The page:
ports were submitted, and In action on same
the majority report was adopted, the Sover
eign Lodge thereby declining to legislate
further In that direction than at the preced
ing session, when the matter was remitted
to the discretion of juris
In tbe matter from this jurisdiction the
following action was taken, by the adoption
of the report of the committee:
To the Sovereign Grand Lodge of the Inde
vendent Order of Odd Fellows:
The Judiciary Committee, to whom was
referred the majority and minority reports
of a committee of the Grand Lodge of
Georgia, In the case of appeal of A. C.
Heggle, and others, against the decision of <
W. J. Hudson, D. D. G. M., beg lease to re
port that the facte in the case are * 'ollovrs:
A member of Cherokee Lodge No. 5, cf
Georgia, was taker, sick Jane 28th, 1879. On
the first day of the following month the
brother was Just three months in arrears for
weekly due*. The brother resided twenty
five miles from tie location of the Lode--.
He was sick six weeks, and on the
16th of July, and while sick, was so report
ed to the Lodge, and he pidd $2 00 does.
On September 30th, the Relief Committee
reported the brother entitled to six weeks’
benefit*, whereupon the Noble Grand
directed that an order be drawn on the
Treasurer for the amount. An appeal from
the action of the Noble Grand was taken to
the Lodge, and the decision of the Chair
was sustained, the vote being five tn the
affirmative, four In the negative, and three
not voting. From this decision of the
Lodge tn appeal was taken to W. J. Hadron,
D D. G. M., who sustained the appeal.
From the decision of D. D. Grand Master
Hadron an appeal was taken to the Grand
Master, who sustained tbe decision of tbe
D. D. Grand Master. An appeal was then
taken from the decision of the Grand
Master to tbe Grand Lodge, and
said appeal was referred to the
Committee on Grievance and Appeals,
who submitted a nwjority ard minority re
port upon the subject. The majority of the
committee reported the following resolu
tion: ''Rt*J.ved, That the decision of the M.
W. Grand Master be not sustained ” Tbe
minority of tbe committee reported the fol
lowing reaoln'ion: "Rctdli'ed. That the de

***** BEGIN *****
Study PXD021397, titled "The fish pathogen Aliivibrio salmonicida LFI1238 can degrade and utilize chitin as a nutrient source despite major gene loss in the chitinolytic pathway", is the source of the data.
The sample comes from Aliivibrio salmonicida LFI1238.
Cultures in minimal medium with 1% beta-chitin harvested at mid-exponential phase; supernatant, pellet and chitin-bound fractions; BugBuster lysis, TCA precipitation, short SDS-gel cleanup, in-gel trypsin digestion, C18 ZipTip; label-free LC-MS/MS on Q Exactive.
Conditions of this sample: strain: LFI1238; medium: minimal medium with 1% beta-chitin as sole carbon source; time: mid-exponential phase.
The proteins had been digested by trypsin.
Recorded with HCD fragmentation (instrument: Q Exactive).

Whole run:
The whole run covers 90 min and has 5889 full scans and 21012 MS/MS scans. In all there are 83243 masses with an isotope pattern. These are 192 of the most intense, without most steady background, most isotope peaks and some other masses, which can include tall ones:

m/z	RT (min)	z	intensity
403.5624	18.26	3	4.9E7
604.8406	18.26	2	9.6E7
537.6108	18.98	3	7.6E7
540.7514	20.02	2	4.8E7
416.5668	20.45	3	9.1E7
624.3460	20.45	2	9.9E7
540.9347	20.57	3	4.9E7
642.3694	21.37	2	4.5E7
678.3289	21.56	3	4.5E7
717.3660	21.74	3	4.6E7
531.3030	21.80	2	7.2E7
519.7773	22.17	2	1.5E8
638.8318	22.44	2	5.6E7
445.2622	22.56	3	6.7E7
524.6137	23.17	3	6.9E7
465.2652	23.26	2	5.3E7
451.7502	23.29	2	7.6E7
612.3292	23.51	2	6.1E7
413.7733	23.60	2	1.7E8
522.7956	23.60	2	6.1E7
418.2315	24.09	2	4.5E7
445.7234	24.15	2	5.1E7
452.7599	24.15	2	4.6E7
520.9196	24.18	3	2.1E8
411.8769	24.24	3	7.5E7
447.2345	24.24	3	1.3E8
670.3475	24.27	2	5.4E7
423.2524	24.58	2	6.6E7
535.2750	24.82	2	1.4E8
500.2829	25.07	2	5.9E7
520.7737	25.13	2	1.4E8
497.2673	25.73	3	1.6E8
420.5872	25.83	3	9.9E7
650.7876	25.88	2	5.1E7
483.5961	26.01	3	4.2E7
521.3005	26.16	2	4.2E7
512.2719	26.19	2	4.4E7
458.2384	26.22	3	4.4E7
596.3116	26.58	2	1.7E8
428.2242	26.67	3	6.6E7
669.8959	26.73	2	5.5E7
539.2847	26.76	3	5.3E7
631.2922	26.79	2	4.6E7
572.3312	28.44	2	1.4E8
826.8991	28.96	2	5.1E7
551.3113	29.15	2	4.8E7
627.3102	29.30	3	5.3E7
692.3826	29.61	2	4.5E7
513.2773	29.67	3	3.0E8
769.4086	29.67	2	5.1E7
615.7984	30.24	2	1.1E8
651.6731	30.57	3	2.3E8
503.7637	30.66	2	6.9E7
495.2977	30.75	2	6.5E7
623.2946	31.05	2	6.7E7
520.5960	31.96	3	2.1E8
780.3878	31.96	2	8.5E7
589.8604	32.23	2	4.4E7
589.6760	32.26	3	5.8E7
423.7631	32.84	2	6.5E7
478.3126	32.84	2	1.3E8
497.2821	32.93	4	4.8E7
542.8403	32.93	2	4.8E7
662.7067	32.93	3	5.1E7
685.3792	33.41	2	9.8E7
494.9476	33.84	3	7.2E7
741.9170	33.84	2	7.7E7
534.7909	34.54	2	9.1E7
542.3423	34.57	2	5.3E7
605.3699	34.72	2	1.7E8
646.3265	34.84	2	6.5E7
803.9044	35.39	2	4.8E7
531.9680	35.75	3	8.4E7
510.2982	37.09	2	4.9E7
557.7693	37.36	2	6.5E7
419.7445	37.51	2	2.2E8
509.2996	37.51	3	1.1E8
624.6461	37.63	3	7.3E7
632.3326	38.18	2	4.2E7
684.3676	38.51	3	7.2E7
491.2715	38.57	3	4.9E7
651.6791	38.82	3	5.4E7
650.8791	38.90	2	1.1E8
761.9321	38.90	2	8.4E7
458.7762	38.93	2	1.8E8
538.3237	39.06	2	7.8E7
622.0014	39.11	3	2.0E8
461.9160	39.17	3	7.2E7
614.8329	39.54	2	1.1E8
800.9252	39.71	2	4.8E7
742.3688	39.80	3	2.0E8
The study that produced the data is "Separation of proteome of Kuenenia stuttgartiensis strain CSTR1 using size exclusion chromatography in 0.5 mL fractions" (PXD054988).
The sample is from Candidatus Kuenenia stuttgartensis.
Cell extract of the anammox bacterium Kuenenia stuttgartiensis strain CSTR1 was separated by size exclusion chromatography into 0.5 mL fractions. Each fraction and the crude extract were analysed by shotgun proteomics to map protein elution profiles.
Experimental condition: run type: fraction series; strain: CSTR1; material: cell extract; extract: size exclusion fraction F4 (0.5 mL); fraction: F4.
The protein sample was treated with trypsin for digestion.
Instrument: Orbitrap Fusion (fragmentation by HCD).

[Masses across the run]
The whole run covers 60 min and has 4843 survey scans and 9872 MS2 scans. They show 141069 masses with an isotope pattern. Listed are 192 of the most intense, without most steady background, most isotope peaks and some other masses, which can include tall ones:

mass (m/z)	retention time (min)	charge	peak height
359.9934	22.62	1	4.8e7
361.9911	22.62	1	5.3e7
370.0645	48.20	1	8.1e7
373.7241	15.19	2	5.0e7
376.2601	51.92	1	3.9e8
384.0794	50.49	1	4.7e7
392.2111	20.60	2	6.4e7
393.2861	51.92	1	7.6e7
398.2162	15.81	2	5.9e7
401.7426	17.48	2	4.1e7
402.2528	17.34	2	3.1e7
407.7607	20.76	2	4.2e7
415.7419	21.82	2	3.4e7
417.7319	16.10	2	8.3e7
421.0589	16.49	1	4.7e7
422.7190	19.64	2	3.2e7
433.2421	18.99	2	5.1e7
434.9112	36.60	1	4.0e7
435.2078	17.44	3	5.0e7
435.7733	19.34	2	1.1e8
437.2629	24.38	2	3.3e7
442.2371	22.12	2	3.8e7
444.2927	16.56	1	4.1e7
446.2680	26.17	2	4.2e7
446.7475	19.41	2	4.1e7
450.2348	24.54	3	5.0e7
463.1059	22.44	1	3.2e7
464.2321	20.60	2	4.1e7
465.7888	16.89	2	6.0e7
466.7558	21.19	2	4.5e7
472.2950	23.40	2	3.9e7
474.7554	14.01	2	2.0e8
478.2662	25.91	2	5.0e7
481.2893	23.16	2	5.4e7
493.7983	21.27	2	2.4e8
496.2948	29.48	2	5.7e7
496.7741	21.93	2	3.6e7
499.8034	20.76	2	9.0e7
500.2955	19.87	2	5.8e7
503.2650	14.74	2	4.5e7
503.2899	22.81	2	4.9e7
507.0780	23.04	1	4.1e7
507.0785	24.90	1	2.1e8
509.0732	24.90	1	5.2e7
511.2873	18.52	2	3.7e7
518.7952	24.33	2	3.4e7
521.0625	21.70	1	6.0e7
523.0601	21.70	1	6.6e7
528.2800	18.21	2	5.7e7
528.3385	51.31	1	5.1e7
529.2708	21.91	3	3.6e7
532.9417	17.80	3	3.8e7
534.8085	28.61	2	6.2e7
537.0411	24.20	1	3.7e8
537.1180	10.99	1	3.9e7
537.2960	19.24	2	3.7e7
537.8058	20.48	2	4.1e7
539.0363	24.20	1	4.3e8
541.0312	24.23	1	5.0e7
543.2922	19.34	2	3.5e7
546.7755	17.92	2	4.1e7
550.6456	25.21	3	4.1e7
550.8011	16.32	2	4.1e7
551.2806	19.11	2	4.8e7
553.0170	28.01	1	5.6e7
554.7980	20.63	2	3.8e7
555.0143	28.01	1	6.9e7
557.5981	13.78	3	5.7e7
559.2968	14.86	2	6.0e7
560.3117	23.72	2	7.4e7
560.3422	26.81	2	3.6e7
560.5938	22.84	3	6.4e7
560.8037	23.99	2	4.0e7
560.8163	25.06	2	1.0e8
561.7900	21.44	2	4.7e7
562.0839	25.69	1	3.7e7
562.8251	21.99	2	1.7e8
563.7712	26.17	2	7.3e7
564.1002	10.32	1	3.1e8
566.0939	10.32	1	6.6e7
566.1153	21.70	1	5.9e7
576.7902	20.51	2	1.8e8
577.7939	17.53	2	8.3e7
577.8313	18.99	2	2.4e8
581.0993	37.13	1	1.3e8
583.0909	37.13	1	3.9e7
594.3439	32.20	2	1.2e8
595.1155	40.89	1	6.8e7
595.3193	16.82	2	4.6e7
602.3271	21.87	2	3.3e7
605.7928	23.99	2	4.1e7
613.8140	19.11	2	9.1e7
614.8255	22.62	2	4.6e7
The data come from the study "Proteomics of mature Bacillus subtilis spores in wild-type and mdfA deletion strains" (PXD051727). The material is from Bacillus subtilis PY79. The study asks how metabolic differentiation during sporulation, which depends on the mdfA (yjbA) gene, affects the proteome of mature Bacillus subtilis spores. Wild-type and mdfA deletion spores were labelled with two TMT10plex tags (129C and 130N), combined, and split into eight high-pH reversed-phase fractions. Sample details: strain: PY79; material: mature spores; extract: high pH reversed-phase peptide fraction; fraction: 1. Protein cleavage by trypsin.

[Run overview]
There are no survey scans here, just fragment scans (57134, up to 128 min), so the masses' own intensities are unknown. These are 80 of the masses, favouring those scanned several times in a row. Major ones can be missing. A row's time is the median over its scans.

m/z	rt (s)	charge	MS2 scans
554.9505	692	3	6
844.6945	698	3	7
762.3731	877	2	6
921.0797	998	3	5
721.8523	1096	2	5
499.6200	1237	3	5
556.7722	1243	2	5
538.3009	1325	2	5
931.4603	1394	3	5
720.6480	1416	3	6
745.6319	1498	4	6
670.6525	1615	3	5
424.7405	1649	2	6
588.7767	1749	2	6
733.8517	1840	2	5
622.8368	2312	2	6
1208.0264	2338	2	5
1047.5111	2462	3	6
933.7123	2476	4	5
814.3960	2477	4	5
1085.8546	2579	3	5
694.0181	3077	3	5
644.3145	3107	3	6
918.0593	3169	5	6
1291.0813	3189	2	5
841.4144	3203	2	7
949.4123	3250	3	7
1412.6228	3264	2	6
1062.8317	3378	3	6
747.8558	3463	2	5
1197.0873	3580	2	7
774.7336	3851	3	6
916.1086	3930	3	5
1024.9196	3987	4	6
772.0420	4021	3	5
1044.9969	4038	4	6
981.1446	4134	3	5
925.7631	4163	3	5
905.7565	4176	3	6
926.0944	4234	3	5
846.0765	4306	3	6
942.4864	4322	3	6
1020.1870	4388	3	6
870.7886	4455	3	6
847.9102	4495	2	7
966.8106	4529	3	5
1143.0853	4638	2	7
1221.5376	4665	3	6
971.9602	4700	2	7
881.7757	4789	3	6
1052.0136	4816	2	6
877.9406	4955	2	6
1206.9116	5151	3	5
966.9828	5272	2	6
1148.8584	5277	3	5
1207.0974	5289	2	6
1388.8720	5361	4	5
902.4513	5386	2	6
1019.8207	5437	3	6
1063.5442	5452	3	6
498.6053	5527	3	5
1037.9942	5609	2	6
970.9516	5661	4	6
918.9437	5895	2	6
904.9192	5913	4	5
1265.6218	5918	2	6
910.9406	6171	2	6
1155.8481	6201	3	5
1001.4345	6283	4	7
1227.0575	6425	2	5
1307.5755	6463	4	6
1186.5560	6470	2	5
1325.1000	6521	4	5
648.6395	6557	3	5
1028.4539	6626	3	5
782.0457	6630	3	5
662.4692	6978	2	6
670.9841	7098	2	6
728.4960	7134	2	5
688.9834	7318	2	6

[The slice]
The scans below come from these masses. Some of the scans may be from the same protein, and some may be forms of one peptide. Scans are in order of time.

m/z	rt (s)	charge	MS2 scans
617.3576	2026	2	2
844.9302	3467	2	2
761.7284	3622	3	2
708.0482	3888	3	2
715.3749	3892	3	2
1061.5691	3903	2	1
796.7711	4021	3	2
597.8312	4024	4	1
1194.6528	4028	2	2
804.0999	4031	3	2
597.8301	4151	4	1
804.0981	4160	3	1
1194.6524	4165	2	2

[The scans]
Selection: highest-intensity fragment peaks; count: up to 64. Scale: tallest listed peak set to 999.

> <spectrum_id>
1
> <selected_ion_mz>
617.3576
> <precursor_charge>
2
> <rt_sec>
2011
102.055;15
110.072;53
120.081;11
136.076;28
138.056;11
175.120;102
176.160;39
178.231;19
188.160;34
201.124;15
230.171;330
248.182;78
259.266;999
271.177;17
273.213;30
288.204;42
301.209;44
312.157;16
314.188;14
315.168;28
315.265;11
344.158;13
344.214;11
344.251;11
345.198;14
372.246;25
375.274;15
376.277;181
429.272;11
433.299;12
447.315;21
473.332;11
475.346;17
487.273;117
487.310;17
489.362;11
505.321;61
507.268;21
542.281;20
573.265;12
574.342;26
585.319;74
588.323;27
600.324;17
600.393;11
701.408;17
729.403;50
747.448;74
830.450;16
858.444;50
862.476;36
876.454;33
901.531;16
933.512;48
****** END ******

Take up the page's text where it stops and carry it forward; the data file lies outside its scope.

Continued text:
cision of the M W. Grand Master affirming
the derision of W. J. Hudson, D. D. G. M. t
be sustained.” After debate on the matter,
the report of the majori’y was adopted. It
will be noticed from the foregoing state
ment of facte, that the brother was benefi
cial when he was taken sick, but became
three months in arrears for dues before tbe
expiration of one w<>ek from tbat time. The
Grand Lodge of Georgia, in passing upon
the cate, decided that a brother who Is ben
eficial when taken sick Is entitled to bene
fit* during such sickness, and that decision
is consistent with section 182, White’s Di
gest. Therefore the action of the Grand
Lodge should be sustained.
We therefore submit the following resolu
Budlvtd, That the action of the Grand
Lodge of Georgia upon the foregoing sub
ject was legal, and Is hereby sustained.
Several Grand Jurisdictions having taken
action favoring the conducting of Lodge
work in the Third, or Scarlet Degree, in
stead of the Initiatory, tbe matter will come
before tbe Sovereign Lodge at next sesalon,
and as tbe question is one of vital im
portance to the order, If the Grand Lodge
of Georgia bas a preference in regard to it,
we would suggest an expression of it by
appropriate action for the guidance of your
At quarter past eight o’clock last
night the Grand Lodge assembled at the
hall, to close up the business of the session
and discuss various matters and pas* tbe
usual resolutions of thanks, etc.
The members of the subordinate Lodges
of tbe cl'.v bad meanwhile assembled in
Pythian Hall, on tbe same floor, which bad
been kindly placed at tbelr disposal, and
when the announcement wa* received at
half past nine that the Grand Lodge
had finished it* business, and
were about to close, a procession was
formed to escort them to the Masonic Tem
ple, where a grand
In their honor had been provided, under
the direction of Mr. John Bresnan, the In
defatigable manager of the Marshall House.
As tbe brethren filed out of the hall the
colacnn was formed on Broughton street
two abreast, and at once proceeded up Bull
to Liberty to the Masonic Temple. On
reaching the entrance to the Temple
the proceision was halted, and tbe
order given to open ranks and face about.
Tbe officers and members of the Grand
Lodge then passed through, the brethren
uncovering, and, entering the Temple,
marched boldly Into the main hall, where
five tables, stretched the entire
length of the floor, loaded
down with substantiate, and very hand
somely decorated, greeted tbelr vislou.
When the vaat company, numbering over
three hundred and fifty, were arranged
around the tables, the Grand Master
called attention, and able-sing
was Invoked by the Grand Chaplain. Tbe
brethren were then Invited, without fur